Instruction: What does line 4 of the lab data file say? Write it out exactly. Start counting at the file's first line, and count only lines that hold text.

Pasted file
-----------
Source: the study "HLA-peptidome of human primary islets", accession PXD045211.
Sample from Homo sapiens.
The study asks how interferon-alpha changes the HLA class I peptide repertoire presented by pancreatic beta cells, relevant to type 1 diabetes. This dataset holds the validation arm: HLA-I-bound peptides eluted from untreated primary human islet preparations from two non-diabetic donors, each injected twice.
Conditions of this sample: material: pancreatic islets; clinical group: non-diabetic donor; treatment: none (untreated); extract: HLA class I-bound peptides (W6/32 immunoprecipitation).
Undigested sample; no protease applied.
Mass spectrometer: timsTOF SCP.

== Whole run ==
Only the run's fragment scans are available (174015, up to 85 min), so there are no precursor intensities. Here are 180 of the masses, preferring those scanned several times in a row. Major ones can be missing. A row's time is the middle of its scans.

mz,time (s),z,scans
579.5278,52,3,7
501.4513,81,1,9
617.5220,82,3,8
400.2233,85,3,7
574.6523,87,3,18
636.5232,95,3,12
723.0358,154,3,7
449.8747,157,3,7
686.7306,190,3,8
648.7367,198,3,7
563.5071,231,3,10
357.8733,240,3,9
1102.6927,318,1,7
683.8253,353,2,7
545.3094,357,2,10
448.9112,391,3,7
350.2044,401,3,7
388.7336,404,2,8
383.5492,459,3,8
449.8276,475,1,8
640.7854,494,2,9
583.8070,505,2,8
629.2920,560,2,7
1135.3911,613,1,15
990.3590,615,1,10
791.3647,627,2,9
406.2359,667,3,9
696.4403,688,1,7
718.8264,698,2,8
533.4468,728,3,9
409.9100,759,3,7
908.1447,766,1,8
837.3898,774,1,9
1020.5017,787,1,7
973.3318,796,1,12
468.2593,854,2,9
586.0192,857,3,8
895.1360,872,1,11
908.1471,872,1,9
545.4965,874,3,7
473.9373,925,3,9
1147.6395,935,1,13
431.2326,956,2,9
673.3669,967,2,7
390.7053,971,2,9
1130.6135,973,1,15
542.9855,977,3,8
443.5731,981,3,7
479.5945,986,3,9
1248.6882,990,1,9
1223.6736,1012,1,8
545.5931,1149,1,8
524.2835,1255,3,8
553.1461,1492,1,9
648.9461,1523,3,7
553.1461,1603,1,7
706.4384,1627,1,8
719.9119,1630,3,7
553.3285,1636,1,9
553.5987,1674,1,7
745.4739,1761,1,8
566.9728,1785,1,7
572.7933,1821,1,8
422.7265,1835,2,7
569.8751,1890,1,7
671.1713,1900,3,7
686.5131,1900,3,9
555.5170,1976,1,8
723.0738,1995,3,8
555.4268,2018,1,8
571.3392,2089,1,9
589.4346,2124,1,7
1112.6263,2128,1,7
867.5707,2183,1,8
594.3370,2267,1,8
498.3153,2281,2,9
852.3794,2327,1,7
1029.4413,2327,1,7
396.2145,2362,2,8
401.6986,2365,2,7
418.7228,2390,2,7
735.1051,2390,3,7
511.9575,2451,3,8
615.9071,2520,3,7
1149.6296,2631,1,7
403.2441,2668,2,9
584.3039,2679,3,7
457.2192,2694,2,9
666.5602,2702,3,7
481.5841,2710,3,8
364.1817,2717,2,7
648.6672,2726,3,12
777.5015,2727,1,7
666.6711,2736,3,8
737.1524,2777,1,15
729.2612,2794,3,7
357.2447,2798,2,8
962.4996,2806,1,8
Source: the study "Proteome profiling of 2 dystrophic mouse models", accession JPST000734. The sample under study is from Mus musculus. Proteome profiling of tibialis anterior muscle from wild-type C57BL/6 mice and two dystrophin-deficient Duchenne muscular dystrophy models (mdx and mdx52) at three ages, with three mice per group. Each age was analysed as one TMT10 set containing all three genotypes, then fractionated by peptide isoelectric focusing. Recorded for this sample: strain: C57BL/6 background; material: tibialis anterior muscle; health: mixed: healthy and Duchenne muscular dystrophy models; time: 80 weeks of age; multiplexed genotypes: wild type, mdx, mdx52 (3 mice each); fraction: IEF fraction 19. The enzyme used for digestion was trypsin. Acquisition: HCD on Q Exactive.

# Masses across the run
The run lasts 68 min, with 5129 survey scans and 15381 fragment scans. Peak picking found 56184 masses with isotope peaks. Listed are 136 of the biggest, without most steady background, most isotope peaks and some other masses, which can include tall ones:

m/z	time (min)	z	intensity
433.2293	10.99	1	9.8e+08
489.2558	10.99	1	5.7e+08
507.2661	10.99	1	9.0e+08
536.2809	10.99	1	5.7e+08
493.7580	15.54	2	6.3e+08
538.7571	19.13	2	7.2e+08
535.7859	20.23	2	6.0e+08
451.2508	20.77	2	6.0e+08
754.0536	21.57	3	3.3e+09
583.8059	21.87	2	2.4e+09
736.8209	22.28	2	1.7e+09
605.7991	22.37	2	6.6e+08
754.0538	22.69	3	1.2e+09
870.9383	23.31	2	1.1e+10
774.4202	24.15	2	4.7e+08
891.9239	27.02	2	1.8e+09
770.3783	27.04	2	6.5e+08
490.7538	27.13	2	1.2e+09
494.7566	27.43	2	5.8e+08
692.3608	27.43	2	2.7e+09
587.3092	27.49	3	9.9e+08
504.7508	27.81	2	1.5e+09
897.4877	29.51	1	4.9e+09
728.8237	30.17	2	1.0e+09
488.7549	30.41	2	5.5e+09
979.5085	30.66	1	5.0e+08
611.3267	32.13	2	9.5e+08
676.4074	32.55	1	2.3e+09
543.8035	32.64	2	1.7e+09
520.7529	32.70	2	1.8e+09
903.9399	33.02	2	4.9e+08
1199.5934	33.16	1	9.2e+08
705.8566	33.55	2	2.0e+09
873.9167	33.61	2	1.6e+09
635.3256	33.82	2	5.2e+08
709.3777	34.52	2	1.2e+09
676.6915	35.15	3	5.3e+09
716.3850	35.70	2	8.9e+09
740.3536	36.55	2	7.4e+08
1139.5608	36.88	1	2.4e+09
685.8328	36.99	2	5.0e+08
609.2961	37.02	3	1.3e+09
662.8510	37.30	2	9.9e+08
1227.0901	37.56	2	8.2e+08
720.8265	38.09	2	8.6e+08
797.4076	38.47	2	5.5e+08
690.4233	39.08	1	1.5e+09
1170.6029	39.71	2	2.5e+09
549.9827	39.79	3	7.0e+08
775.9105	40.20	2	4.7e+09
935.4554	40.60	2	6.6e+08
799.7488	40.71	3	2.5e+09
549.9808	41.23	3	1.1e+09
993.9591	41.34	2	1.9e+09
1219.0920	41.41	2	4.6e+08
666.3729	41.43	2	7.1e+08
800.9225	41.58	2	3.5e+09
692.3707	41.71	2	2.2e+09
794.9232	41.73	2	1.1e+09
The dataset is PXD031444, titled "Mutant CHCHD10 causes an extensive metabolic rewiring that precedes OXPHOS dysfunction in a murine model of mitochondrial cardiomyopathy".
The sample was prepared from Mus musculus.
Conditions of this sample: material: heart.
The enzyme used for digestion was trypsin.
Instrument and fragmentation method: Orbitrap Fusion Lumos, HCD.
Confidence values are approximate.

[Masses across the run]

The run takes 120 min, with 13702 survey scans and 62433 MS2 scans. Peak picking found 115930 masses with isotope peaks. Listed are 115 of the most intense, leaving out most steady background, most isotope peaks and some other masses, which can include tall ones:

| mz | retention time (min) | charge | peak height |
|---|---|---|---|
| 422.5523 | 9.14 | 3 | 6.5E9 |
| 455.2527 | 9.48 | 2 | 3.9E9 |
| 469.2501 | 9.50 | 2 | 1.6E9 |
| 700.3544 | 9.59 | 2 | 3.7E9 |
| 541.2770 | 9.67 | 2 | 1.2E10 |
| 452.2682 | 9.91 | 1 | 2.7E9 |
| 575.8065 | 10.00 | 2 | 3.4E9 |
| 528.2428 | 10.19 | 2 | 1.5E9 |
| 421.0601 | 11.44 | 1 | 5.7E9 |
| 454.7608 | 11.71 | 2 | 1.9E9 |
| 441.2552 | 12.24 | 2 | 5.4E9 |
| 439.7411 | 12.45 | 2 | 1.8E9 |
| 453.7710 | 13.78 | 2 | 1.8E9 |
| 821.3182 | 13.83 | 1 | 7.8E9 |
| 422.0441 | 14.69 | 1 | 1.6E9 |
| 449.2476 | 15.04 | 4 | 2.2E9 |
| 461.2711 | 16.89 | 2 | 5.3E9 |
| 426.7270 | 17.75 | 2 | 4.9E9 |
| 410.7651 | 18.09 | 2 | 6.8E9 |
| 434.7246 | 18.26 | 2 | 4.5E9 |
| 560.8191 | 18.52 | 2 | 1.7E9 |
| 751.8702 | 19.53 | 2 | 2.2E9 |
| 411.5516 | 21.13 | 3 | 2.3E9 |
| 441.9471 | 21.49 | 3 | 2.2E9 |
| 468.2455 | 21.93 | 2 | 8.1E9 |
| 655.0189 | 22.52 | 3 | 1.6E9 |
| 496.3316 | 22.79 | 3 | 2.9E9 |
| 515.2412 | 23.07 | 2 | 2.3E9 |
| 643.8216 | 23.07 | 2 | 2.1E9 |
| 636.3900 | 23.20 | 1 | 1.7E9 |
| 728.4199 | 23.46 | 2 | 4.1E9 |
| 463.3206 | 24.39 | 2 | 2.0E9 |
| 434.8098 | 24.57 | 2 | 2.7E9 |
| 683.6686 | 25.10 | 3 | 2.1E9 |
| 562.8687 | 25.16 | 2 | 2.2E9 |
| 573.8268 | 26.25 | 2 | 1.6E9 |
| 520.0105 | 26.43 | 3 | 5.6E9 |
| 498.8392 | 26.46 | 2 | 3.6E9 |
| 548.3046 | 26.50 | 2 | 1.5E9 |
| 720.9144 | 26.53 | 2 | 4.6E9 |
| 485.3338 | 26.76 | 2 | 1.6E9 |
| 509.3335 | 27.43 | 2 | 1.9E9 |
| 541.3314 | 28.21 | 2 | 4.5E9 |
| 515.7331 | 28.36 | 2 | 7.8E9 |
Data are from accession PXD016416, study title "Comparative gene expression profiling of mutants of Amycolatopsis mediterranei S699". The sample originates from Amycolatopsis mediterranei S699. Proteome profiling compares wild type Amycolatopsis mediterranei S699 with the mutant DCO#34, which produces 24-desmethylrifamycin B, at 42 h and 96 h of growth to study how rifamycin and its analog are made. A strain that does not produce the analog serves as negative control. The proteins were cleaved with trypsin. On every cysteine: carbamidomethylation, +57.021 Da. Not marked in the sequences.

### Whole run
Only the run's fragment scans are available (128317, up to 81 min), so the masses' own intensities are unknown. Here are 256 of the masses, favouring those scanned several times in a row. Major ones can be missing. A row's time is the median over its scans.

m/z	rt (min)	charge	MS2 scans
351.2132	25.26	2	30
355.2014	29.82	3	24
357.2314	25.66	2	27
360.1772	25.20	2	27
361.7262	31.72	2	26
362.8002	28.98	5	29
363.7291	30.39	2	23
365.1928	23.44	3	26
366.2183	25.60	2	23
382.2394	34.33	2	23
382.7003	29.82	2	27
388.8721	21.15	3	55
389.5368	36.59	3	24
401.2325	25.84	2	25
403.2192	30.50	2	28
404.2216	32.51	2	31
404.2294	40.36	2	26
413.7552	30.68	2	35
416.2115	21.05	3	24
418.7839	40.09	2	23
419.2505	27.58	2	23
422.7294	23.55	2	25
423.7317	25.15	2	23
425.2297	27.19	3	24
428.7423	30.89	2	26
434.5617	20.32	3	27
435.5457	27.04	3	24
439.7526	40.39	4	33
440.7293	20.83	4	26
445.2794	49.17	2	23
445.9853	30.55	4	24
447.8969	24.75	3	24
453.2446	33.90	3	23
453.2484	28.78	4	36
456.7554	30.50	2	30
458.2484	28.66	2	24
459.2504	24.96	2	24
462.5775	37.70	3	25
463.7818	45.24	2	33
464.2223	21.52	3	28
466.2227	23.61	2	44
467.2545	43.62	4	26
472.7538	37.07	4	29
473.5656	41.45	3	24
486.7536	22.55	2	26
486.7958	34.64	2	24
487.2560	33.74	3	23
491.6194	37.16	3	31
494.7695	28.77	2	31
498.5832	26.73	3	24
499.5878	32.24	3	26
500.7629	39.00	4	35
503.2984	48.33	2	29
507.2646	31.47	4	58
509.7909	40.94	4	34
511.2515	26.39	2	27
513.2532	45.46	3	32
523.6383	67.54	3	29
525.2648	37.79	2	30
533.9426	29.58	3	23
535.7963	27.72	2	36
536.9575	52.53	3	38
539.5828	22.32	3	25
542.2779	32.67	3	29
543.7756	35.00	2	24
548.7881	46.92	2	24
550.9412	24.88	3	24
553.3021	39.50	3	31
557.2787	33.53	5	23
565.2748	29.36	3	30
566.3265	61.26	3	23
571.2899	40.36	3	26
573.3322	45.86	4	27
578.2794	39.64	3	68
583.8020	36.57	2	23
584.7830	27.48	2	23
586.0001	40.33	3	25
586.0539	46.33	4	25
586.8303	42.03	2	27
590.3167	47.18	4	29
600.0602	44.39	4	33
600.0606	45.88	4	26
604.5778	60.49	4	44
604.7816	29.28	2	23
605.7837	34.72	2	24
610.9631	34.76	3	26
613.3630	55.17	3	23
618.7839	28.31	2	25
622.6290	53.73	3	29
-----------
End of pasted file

Conditions of this sample: material: pancreatic islets; clinical group: non-diabetic donor; treatment: none (untreated); extract: HLA class I-bound peptides (W6/32 immunoprecipitation).